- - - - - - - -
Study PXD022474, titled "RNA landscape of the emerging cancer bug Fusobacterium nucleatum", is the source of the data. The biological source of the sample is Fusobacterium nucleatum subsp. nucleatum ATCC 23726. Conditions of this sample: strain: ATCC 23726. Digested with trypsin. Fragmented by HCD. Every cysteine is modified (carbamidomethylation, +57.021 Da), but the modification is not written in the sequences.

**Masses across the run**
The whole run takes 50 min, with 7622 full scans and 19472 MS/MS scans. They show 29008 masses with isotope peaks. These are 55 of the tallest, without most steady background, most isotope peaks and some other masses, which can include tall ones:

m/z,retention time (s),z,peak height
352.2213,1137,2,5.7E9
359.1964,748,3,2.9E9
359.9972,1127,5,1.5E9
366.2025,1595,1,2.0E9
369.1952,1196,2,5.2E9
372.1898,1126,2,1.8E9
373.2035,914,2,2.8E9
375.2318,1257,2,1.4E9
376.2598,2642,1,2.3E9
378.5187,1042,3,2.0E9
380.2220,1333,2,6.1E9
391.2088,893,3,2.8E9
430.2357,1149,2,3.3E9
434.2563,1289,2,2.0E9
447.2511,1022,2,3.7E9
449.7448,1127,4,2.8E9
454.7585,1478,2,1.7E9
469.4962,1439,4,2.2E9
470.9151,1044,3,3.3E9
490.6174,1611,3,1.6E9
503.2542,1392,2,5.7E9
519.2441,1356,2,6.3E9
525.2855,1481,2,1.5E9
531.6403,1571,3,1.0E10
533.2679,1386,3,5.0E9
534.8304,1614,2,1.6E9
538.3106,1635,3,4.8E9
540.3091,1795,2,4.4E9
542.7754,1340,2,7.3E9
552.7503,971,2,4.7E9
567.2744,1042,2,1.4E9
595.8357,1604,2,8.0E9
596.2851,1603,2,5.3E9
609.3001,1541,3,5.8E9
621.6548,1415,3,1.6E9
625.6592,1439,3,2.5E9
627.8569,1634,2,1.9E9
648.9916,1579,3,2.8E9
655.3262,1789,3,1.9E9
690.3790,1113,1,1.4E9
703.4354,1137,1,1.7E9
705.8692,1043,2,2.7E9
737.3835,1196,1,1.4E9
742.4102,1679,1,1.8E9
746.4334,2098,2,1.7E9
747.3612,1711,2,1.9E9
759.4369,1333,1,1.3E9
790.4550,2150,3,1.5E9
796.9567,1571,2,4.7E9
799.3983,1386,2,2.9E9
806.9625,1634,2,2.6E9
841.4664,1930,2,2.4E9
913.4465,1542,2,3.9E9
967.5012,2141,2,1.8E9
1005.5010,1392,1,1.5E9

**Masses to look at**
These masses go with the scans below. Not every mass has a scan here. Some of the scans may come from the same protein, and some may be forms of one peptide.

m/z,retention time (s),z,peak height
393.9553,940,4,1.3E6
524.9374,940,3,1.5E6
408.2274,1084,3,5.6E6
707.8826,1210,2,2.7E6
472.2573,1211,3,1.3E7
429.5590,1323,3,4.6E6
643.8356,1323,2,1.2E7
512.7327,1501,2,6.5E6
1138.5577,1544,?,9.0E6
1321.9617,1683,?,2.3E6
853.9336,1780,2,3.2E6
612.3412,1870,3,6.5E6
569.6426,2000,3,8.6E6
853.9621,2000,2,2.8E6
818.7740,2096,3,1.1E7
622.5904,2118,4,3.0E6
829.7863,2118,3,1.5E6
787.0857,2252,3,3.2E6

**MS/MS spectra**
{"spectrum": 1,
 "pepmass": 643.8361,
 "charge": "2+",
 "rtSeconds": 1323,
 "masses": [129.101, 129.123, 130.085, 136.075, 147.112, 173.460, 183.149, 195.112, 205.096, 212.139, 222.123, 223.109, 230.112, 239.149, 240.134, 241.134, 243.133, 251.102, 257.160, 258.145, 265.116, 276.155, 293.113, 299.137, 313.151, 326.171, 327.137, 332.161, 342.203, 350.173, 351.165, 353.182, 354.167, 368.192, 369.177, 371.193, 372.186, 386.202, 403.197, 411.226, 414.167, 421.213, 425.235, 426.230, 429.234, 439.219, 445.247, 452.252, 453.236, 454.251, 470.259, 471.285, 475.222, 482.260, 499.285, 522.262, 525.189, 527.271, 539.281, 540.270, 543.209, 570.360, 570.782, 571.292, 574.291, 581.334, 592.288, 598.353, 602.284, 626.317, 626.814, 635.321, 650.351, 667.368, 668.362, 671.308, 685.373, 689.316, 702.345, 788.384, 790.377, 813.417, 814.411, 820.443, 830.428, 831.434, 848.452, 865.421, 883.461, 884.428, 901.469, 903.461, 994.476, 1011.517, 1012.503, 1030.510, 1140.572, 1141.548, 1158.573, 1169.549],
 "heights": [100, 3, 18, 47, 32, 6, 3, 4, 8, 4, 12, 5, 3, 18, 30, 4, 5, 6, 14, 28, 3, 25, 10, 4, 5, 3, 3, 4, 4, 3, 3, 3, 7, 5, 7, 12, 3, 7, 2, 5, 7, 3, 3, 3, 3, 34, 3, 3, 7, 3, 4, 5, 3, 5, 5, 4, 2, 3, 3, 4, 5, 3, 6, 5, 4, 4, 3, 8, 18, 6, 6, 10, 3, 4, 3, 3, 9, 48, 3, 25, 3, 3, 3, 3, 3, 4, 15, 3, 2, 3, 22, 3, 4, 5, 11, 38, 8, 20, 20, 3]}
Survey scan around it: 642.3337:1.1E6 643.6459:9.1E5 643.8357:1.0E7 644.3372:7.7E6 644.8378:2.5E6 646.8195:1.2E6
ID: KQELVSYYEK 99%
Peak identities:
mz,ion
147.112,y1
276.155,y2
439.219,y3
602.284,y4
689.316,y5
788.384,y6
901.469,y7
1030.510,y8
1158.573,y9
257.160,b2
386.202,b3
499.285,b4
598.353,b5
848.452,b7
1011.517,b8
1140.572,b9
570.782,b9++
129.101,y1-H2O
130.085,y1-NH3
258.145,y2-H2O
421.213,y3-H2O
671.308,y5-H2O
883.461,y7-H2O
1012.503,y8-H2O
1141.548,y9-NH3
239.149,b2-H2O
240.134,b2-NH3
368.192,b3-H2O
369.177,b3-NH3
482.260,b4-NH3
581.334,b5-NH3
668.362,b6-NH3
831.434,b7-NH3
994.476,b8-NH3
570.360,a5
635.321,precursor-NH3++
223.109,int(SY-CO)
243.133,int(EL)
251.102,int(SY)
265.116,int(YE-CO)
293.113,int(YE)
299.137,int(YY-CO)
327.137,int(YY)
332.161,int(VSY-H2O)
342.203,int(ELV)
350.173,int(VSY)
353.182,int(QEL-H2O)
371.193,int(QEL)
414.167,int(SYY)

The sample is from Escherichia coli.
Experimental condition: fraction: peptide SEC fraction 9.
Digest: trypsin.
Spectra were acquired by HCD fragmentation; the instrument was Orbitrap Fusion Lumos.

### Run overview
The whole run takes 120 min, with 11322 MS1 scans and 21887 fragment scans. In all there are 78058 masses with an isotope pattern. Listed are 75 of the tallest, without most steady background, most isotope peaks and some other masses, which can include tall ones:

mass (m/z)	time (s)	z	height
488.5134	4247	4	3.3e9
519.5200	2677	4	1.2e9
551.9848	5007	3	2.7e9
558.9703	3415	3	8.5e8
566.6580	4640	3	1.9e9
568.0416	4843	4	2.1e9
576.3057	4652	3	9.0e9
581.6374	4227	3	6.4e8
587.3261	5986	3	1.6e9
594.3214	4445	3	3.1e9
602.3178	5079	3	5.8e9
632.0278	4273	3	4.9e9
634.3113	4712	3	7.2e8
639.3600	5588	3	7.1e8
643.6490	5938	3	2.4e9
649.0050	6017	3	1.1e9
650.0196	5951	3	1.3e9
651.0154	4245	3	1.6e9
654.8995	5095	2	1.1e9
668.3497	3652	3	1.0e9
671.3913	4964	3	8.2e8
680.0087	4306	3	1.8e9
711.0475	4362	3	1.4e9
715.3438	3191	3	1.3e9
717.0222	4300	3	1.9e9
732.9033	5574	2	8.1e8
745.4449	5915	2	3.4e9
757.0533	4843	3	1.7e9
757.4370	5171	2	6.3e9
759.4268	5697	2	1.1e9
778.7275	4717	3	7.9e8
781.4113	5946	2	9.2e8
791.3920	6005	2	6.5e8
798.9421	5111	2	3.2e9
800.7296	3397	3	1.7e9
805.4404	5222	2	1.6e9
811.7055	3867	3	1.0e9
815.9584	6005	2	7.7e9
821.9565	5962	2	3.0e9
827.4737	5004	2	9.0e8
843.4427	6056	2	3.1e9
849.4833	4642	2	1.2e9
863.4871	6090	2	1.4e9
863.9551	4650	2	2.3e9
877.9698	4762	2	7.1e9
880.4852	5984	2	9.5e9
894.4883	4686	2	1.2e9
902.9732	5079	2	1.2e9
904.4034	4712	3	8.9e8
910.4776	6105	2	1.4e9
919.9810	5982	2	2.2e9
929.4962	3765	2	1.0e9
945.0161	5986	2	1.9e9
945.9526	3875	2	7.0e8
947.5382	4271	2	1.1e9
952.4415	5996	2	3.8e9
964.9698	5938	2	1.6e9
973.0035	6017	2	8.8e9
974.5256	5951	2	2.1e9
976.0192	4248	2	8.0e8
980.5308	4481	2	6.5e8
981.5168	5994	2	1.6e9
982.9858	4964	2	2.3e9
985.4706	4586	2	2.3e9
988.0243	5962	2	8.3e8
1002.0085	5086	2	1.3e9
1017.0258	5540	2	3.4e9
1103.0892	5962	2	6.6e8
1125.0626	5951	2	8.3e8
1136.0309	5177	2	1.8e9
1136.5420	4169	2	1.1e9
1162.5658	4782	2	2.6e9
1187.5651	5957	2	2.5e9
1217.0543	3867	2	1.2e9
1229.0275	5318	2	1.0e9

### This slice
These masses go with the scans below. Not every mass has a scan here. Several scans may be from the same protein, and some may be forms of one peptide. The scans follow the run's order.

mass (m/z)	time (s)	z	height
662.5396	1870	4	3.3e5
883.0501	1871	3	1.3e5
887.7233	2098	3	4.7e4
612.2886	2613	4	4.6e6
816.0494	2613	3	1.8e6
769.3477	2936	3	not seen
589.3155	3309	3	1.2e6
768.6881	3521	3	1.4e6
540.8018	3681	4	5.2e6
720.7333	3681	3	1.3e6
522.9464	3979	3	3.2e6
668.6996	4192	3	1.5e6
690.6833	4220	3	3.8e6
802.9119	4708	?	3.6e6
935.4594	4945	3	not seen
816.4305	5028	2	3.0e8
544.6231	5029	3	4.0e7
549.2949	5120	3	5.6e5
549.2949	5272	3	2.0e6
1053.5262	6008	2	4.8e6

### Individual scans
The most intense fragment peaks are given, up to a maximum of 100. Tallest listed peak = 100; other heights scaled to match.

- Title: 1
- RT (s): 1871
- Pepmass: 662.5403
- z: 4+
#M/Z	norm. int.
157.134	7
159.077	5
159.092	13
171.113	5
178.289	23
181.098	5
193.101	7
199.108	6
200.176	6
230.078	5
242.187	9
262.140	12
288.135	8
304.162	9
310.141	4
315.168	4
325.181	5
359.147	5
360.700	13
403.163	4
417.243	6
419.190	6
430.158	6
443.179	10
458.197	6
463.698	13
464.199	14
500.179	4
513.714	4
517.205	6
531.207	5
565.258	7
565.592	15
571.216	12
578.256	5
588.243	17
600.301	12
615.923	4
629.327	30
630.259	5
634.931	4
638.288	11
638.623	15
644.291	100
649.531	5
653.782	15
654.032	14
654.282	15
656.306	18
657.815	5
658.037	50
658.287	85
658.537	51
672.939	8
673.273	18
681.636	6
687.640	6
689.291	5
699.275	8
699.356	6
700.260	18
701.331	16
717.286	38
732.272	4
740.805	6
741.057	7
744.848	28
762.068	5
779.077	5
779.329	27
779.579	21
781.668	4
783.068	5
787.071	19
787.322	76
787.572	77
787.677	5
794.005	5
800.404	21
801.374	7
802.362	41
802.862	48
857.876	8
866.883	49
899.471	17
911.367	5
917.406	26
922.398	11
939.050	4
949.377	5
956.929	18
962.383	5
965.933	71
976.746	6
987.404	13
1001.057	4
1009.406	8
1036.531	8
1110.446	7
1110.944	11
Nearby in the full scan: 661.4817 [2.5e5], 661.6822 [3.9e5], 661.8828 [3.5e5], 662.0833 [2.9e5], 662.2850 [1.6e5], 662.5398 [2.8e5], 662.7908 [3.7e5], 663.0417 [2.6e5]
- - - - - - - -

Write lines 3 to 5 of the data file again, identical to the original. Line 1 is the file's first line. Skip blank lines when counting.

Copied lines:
The whole run takes 50 min, with 7622 full scans and 19472 MS/MS scans. They show 29008 masses with isotope peaks. These are 55 of the tallest, without most steady background, most isotope peaks and some other masses, which can include tall ones:

m/z,retention time (s),z,peak height
352.2213,1137,2,5.7E9